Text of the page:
While about 60 percent of men want to hang with their wives during retirement, only 43 percent of wives agree, according to a survey from Fidelity and the Stanford Center on Longevity.
Instead, 70 percent of women cite quality time with grandkids as a big motivator to retire. The survey draws on responses from those ages 55 and up — and as workers get older, turns out the idea of spending retirement with a spouse loses more of its luster.
Could that be encouraging some employees to stick it out at the office well past 70?
Another thought-provoking survey finding is that about half of Americans plan to stop working on a specific date — no matter how much they’ve saved up for retirement.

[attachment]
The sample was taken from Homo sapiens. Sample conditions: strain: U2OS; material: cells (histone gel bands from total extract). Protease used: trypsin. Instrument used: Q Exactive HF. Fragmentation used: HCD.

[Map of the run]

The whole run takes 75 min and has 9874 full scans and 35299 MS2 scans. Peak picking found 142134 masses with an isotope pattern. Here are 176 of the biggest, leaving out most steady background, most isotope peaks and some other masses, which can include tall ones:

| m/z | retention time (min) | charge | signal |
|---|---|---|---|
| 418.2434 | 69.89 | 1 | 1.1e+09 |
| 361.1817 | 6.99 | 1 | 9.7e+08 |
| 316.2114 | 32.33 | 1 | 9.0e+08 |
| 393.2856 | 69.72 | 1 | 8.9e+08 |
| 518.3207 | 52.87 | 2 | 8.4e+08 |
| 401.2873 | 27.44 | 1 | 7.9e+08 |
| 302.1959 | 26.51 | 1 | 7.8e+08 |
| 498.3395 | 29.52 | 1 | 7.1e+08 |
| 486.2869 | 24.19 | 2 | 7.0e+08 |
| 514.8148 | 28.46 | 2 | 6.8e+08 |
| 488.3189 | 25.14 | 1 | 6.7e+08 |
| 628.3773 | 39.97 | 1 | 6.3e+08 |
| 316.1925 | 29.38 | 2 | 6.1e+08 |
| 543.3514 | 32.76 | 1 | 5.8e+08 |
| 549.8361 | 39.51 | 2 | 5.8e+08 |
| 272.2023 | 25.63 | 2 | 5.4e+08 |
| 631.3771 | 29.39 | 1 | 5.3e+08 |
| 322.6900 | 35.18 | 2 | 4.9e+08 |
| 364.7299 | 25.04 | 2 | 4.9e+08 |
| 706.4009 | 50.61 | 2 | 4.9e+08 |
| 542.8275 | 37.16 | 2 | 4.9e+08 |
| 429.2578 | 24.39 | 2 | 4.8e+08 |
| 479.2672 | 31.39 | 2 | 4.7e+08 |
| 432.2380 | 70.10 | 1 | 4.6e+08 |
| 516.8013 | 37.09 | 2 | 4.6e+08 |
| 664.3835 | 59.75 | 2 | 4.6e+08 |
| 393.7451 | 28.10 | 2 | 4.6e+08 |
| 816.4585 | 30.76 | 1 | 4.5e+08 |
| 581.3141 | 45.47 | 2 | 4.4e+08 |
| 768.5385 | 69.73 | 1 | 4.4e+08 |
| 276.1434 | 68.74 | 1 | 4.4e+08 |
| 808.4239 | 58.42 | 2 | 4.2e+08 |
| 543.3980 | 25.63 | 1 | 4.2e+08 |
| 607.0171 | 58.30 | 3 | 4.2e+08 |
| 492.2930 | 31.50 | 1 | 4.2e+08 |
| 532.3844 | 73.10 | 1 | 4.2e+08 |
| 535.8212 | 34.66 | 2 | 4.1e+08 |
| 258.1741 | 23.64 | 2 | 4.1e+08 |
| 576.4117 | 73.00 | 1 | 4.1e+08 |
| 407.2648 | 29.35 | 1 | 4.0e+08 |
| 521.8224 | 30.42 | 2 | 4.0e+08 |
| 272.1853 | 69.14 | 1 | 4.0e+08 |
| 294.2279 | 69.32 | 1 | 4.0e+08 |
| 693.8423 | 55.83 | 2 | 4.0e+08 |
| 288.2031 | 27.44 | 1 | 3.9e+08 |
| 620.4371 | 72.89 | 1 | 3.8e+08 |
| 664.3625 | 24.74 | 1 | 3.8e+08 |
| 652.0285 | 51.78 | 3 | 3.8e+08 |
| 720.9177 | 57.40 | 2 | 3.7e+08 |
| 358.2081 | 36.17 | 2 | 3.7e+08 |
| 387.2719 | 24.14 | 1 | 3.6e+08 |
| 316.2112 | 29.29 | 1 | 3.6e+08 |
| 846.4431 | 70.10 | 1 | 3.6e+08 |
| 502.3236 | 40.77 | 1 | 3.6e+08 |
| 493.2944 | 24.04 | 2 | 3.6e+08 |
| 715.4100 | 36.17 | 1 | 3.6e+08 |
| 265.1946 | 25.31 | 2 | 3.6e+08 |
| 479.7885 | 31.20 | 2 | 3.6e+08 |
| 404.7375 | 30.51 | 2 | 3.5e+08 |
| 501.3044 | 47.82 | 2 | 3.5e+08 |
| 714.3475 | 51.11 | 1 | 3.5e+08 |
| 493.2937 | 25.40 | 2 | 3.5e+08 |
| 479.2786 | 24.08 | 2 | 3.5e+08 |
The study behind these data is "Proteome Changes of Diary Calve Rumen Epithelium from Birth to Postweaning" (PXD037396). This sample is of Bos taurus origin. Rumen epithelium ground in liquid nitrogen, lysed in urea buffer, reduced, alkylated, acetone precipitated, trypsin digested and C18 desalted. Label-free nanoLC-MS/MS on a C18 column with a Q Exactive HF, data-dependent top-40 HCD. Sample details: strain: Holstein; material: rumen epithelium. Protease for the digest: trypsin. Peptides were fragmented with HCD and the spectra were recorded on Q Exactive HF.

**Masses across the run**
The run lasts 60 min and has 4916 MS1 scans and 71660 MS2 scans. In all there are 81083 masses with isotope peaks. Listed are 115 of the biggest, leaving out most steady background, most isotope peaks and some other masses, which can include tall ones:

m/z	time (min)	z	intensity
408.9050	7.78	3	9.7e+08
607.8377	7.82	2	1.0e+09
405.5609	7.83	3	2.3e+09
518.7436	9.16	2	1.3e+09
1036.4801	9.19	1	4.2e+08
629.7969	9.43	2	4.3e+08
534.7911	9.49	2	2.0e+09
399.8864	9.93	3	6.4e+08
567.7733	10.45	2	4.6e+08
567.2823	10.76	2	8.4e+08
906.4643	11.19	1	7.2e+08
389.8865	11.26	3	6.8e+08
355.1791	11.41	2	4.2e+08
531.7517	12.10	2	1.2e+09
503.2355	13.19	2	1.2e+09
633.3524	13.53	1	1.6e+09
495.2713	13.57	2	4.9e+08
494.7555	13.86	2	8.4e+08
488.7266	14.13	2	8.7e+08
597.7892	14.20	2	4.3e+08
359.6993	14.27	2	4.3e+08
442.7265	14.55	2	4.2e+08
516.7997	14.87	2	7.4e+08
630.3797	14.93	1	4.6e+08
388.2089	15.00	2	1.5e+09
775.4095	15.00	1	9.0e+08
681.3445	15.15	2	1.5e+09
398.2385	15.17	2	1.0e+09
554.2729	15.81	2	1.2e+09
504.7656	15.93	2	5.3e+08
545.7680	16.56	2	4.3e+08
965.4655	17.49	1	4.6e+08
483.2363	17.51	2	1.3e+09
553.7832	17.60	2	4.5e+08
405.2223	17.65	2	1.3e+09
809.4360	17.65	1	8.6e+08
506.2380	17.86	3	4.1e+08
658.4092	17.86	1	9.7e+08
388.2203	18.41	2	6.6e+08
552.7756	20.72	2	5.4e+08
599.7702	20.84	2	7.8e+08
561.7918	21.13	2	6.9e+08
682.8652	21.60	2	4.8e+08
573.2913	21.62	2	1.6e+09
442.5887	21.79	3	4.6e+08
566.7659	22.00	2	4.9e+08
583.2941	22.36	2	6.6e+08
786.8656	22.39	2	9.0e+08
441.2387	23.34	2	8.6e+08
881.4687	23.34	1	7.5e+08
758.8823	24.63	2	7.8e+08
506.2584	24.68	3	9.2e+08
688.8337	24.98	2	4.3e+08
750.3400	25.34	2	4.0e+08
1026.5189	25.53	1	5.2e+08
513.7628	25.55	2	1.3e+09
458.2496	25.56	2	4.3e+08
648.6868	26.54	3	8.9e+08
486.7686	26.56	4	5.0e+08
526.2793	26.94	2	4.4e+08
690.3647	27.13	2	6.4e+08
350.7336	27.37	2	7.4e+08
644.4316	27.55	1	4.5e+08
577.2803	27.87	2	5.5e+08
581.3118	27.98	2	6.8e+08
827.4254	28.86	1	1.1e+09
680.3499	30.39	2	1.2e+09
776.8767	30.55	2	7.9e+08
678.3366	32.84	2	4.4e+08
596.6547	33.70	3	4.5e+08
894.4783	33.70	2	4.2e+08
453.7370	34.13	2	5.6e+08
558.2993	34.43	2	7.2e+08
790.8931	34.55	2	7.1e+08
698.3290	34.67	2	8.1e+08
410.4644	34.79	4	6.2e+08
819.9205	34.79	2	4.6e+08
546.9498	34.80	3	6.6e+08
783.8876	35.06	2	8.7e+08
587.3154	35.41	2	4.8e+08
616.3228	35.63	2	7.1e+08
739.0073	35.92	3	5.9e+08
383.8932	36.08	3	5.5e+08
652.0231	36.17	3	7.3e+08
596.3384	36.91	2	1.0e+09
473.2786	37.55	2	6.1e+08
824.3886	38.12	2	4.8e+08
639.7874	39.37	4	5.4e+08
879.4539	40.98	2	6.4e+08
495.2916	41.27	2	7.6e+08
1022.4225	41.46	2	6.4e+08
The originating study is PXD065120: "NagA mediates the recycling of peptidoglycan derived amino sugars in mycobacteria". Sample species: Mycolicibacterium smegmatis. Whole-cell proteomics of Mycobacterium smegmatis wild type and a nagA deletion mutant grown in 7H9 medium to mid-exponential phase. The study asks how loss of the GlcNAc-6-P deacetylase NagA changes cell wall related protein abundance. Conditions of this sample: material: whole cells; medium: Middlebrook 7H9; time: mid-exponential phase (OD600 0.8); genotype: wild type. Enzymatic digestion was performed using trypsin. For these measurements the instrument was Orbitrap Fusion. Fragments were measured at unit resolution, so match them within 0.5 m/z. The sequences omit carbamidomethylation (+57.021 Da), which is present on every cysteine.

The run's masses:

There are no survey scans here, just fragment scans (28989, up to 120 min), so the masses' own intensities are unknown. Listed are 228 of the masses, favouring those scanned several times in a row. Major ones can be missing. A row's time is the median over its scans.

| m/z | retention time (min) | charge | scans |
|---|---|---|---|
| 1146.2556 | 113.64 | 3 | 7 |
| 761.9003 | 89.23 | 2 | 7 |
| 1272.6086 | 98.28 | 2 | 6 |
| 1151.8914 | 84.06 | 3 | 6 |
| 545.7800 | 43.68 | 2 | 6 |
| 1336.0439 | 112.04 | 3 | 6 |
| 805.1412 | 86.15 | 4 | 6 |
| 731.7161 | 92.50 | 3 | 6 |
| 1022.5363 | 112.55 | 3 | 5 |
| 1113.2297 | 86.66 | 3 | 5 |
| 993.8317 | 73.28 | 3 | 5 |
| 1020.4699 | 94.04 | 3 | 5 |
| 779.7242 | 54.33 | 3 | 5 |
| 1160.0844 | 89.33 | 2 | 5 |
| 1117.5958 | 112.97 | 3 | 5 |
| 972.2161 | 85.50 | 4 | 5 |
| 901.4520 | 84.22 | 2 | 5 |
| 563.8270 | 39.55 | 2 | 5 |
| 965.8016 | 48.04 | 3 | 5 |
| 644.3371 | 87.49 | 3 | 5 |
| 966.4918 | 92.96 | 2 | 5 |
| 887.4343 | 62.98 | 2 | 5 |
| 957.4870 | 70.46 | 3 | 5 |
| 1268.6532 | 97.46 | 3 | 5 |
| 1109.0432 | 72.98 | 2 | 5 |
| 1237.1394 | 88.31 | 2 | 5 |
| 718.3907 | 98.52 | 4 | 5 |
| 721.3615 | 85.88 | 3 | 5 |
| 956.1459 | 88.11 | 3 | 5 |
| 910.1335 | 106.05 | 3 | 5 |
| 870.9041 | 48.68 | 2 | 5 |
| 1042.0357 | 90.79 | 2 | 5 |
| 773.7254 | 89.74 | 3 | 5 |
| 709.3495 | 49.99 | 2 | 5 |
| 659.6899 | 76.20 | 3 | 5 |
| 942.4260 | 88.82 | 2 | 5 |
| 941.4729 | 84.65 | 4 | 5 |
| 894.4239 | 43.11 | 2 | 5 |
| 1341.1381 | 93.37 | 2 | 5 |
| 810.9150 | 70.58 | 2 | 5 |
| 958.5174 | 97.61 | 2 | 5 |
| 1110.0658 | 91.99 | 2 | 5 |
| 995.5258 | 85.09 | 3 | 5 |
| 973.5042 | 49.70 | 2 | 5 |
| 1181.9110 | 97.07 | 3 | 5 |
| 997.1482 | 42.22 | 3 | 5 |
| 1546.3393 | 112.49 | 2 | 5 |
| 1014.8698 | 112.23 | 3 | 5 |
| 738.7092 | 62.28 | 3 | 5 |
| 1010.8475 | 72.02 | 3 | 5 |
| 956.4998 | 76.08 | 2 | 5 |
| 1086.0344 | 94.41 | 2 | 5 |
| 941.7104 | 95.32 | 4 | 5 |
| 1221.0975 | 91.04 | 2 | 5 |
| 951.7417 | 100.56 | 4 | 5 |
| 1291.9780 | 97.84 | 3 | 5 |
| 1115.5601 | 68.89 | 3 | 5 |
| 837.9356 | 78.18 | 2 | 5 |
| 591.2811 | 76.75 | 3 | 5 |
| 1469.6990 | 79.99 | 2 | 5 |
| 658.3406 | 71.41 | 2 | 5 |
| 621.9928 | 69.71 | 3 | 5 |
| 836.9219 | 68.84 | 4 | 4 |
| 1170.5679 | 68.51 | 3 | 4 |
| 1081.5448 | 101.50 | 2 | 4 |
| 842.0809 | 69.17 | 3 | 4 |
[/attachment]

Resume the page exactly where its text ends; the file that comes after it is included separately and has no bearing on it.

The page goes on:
They’ve got big plans that involve, well, not really needing to plan anything. Almost 75 percent of respondents expressed that the No. 1 reason for retiring was to have freedom and flexibility, even to simply relax at home.
And if they do take on a side gig or two, 61 percent say it’s because they enjoy doing the work and want to feel valued.
Or, just maybe, it’s a welcome break from spouse overload. Right, retired wives?
If you’re looking to get on the same page as your significant other, here are sometips for talking retirement dreams — and finances.